“How much of human life is lost in waiting.” Ralph Waldo Emerson
It was an October morning when I woke up and wondered how I want to spend my life. Maybe it was the gloominess of that particular morning that pushed me to such thoughts. Maybe it was simply the time to think them.
My mind seemed split in what I was before that morning and what I will be after it. I could almost see the two twins of myself facing each other in waiting. The future me, Ave, felt the imposed pressure of impending decision while the old me, Paso, was waiting patiently, powerless because all that it was holding had already happened.
Ave grabbed Paso’s hand: “Don’t worry, she said, I will be there with you when you do not recognize what is happening since it had not happened to you before. It simply does not matter if you recognize things or not. It is just a different path to learn anew.”
“We pass through the present with our eyes blindfolded. We are permitted merely to sense and guess at what we are actually experiencing. Only later when the cloth is untied can we glance at the past and find out what we have experienced and what meaning it has.” Milan Kundera
20 20 hindsight is the sought-after medicine of the uncertain soul, and it is the power that drives us all further. The past, however, can be both mesmerizing and entrapment.
The pride that comes with it is what informs the actions of our future, and the lessons of our mistakes help us navigate new conundrums.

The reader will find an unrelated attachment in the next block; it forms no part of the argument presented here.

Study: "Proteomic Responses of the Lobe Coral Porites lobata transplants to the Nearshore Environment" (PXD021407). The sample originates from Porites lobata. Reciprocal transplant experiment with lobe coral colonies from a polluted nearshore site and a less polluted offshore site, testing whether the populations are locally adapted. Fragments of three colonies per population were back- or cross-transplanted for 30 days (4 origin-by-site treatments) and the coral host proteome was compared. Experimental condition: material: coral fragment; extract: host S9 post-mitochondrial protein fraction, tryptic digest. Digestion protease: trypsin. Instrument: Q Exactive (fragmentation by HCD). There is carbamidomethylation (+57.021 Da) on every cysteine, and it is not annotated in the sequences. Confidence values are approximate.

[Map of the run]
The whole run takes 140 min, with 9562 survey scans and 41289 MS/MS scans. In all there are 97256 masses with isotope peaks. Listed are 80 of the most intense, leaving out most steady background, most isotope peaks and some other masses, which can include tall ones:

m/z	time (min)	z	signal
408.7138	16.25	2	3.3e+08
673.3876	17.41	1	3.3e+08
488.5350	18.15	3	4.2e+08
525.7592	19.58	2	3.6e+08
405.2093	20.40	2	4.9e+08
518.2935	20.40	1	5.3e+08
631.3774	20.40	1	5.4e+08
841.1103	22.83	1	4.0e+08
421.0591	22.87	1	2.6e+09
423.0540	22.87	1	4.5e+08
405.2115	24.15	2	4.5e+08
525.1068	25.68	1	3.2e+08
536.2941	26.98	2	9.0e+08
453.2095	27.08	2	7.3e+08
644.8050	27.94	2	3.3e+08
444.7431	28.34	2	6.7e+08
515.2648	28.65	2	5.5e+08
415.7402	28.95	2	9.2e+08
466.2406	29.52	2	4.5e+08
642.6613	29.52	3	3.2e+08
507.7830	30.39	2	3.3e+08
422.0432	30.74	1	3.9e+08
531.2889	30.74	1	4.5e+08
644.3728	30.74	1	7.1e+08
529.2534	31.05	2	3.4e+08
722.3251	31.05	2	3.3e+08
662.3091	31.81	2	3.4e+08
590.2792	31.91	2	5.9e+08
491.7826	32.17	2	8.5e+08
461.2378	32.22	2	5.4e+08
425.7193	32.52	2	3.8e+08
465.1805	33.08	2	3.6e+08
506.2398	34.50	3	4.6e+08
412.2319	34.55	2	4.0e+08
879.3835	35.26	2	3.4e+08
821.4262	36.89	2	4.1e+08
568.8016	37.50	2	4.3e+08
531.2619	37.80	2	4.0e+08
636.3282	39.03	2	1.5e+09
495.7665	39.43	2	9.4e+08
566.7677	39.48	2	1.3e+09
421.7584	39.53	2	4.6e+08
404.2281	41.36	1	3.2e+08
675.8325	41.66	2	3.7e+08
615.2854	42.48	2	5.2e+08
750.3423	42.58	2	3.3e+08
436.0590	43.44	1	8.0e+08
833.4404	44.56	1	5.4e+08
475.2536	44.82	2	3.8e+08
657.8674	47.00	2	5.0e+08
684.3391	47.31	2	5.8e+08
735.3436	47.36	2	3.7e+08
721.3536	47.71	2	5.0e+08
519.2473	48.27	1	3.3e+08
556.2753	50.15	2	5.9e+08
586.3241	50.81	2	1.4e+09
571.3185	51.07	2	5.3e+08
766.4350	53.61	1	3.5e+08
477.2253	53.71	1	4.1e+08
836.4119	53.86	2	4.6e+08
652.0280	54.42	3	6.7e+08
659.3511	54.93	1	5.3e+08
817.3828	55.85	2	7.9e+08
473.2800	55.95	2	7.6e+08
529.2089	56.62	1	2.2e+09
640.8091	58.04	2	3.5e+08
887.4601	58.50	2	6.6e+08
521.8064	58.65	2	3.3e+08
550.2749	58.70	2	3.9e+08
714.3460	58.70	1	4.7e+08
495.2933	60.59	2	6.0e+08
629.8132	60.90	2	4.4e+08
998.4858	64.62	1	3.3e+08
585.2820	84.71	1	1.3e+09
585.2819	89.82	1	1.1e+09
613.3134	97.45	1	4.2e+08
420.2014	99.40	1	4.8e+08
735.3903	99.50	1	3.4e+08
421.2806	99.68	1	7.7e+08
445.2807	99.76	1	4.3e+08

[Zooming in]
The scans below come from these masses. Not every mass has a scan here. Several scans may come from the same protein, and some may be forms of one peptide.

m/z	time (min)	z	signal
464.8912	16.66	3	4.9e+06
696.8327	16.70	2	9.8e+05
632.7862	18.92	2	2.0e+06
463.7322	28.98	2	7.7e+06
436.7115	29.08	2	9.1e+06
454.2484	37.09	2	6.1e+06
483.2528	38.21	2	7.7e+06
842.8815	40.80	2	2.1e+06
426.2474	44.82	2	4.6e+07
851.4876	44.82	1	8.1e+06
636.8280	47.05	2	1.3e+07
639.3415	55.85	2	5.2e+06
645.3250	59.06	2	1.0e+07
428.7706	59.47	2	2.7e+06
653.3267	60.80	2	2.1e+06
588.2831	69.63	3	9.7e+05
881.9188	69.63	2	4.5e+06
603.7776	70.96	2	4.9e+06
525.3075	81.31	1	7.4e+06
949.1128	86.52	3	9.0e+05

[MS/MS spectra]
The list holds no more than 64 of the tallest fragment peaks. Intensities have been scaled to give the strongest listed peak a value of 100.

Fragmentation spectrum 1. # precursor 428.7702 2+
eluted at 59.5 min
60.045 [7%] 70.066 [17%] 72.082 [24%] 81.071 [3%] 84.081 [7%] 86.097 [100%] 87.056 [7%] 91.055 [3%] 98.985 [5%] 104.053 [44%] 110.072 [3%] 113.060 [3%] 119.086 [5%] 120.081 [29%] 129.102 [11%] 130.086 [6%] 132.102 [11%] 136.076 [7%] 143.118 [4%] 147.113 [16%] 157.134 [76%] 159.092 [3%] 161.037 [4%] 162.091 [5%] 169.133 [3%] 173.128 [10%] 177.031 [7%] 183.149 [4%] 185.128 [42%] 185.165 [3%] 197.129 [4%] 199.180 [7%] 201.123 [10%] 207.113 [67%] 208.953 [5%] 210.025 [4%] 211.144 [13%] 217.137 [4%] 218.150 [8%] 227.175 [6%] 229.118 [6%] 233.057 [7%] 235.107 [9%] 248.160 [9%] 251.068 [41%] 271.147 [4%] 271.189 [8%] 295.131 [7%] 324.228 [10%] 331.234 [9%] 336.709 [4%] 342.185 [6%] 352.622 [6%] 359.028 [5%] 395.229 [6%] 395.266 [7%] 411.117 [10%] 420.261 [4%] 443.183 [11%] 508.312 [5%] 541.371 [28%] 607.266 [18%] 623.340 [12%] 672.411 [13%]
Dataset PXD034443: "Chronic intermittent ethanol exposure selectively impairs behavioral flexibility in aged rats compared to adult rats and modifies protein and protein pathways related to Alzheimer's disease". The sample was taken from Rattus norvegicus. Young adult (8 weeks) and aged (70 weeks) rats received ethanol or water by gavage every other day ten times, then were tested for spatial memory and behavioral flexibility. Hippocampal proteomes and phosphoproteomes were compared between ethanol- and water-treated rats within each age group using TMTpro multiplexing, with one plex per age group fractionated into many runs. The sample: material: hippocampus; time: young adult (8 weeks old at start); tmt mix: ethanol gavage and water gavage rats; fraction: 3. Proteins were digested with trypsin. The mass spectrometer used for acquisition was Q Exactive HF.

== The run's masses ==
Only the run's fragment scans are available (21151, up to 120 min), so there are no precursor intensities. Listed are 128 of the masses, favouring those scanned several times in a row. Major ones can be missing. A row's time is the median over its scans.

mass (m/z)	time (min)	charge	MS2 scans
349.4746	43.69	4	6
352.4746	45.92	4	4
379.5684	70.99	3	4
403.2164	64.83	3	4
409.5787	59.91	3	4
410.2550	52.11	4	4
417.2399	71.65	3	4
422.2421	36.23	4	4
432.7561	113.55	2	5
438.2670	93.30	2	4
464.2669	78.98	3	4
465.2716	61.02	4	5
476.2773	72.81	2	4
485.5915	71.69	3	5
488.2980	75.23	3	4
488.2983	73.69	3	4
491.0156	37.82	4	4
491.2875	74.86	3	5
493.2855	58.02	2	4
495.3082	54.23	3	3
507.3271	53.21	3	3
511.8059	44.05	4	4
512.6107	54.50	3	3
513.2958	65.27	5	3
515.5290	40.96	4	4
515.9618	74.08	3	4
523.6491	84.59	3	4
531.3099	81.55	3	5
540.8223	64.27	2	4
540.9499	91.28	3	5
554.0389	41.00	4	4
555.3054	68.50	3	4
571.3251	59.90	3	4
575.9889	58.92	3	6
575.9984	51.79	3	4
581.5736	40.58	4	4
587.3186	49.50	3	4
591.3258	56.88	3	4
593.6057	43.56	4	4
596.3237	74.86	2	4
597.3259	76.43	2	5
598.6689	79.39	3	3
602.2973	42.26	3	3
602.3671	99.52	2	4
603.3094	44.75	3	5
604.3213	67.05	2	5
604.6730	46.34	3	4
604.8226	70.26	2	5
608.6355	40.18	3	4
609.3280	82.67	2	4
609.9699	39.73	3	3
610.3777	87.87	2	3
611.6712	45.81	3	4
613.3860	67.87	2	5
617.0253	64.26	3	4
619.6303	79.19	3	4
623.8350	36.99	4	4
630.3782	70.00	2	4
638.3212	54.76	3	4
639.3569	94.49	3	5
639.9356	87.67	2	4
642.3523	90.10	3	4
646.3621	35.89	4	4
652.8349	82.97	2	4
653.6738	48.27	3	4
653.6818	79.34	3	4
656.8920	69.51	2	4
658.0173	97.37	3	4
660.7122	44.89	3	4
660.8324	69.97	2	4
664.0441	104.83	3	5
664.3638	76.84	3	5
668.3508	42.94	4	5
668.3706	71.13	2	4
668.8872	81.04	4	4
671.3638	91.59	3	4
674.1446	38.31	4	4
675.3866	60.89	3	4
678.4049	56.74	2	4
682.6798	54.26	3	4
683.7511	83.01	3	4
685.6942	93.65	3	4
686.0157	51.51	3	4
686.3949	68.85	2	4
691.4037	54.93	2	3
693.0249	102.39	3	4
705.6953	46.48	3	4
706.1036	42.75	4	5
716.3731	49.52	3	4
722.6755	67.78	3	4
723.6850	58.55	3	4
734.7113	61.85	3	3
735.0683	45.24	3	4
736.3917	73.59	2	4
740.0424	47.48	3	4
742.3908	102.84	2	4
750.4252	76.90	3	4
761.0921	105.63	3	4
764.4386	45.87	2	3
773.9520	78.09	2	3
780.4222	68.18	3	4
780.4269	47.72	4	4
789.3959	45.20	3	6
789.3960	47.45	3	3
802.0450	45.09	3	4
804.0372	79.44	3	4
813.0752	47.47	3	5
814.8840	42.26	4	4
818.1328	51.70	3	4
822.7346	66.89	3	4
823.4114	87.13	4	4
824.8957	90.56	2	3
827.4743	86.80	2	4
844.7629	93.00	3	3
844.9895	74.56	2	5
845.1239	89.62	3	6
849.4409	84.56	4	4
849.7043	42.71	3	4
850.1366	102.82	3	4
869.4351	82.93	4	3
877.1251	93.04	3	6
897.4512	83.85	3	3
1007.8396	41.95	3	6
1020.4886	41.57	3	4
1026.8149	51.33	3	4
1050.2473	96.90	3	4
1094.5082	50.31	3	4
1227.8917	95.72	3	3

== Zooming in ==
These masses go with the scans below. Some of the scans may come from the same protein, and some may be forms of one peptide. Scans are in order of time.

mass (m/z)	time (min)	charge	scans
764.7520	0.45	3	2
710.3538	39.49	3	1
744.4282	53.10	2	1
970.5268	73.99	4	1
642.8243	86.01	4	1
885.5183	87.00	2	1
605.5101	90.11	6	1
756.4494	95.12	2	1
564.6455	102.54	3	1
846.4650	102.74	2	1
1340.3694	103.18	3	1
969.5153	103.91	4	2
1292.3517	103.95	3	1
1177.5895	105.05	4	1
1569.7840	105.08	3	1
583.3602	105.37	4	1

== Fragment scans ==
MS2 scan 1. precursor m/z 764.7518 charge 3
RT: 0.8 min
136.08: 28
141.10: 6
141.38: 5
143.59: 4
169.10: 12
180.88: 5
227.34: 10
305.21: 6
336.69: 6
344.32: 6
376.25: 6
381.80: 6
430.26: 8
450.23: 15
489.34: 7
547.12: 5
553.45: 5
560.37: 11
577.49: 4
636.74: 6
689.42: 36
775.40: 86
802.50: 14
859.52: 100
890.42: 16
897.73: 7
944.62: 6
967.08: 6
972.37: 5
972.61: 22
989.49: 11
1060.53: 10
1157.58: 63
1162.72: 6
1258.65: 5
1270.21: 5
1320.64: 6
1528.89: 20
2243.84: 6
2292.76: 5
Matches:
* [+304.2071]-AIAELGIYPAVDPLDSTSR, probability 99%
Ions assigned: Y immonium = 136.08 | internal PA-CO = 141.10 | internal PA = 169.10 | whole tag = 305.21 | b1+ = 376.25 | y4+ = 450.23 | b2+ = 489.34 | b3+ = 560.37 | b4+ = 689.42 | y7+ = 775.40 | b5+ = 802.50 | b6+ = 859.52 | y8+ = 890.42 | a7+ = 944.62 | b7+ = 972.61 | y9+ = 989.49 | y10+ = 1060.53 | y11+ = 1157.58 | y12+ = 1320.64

Life is a weaving cloth, spread above fields and mountains, floating in the glistening sun, resting on the skins of oceans. A non-mechanical weave with threads pulled out here and there, small holes, entangled knots, the beauty of it all enhanced by such imperfections that are only made into defects by science. With two parents who lived at the edge of scientific certainty and unexplained humanity, I’ve learned to constantly question where these both sit and when they simply should not step on each other’s feet.
That’s where a retrospective lies still. Frozen ball of mishmashed life nicely shoved in a small cannon, ready to shoot out and punch another perfect whole in an imperfect world.
“Those who have a strong sense of love and belonging have the courage to be imperfect.” Brene Brown
You’re in. You’ve got your people. Someone has your back. You have someone else’s back. That’s what belonging could be. A sense of certitude like no other. That you matter in the context of others, those who accepted you for who you are because you are like them or, simply complement them on some cosmic level.
Reasons are seldom important when things just are the way they are. Clans are built on this. Environmental, social and political interests. Families and friendships.
Your clan gives you the strength to try things new, to be imperfect, to risk and not be safe on all fronts. Then when you dangle down from the cliff and reach out to grab a beautiful rock-bound flower that fearlessly bloomed above an abyss, you have the power and confidence to safely do so.
part of BELONGING \\ a DOCHIA FOCUS monthly lifestyle series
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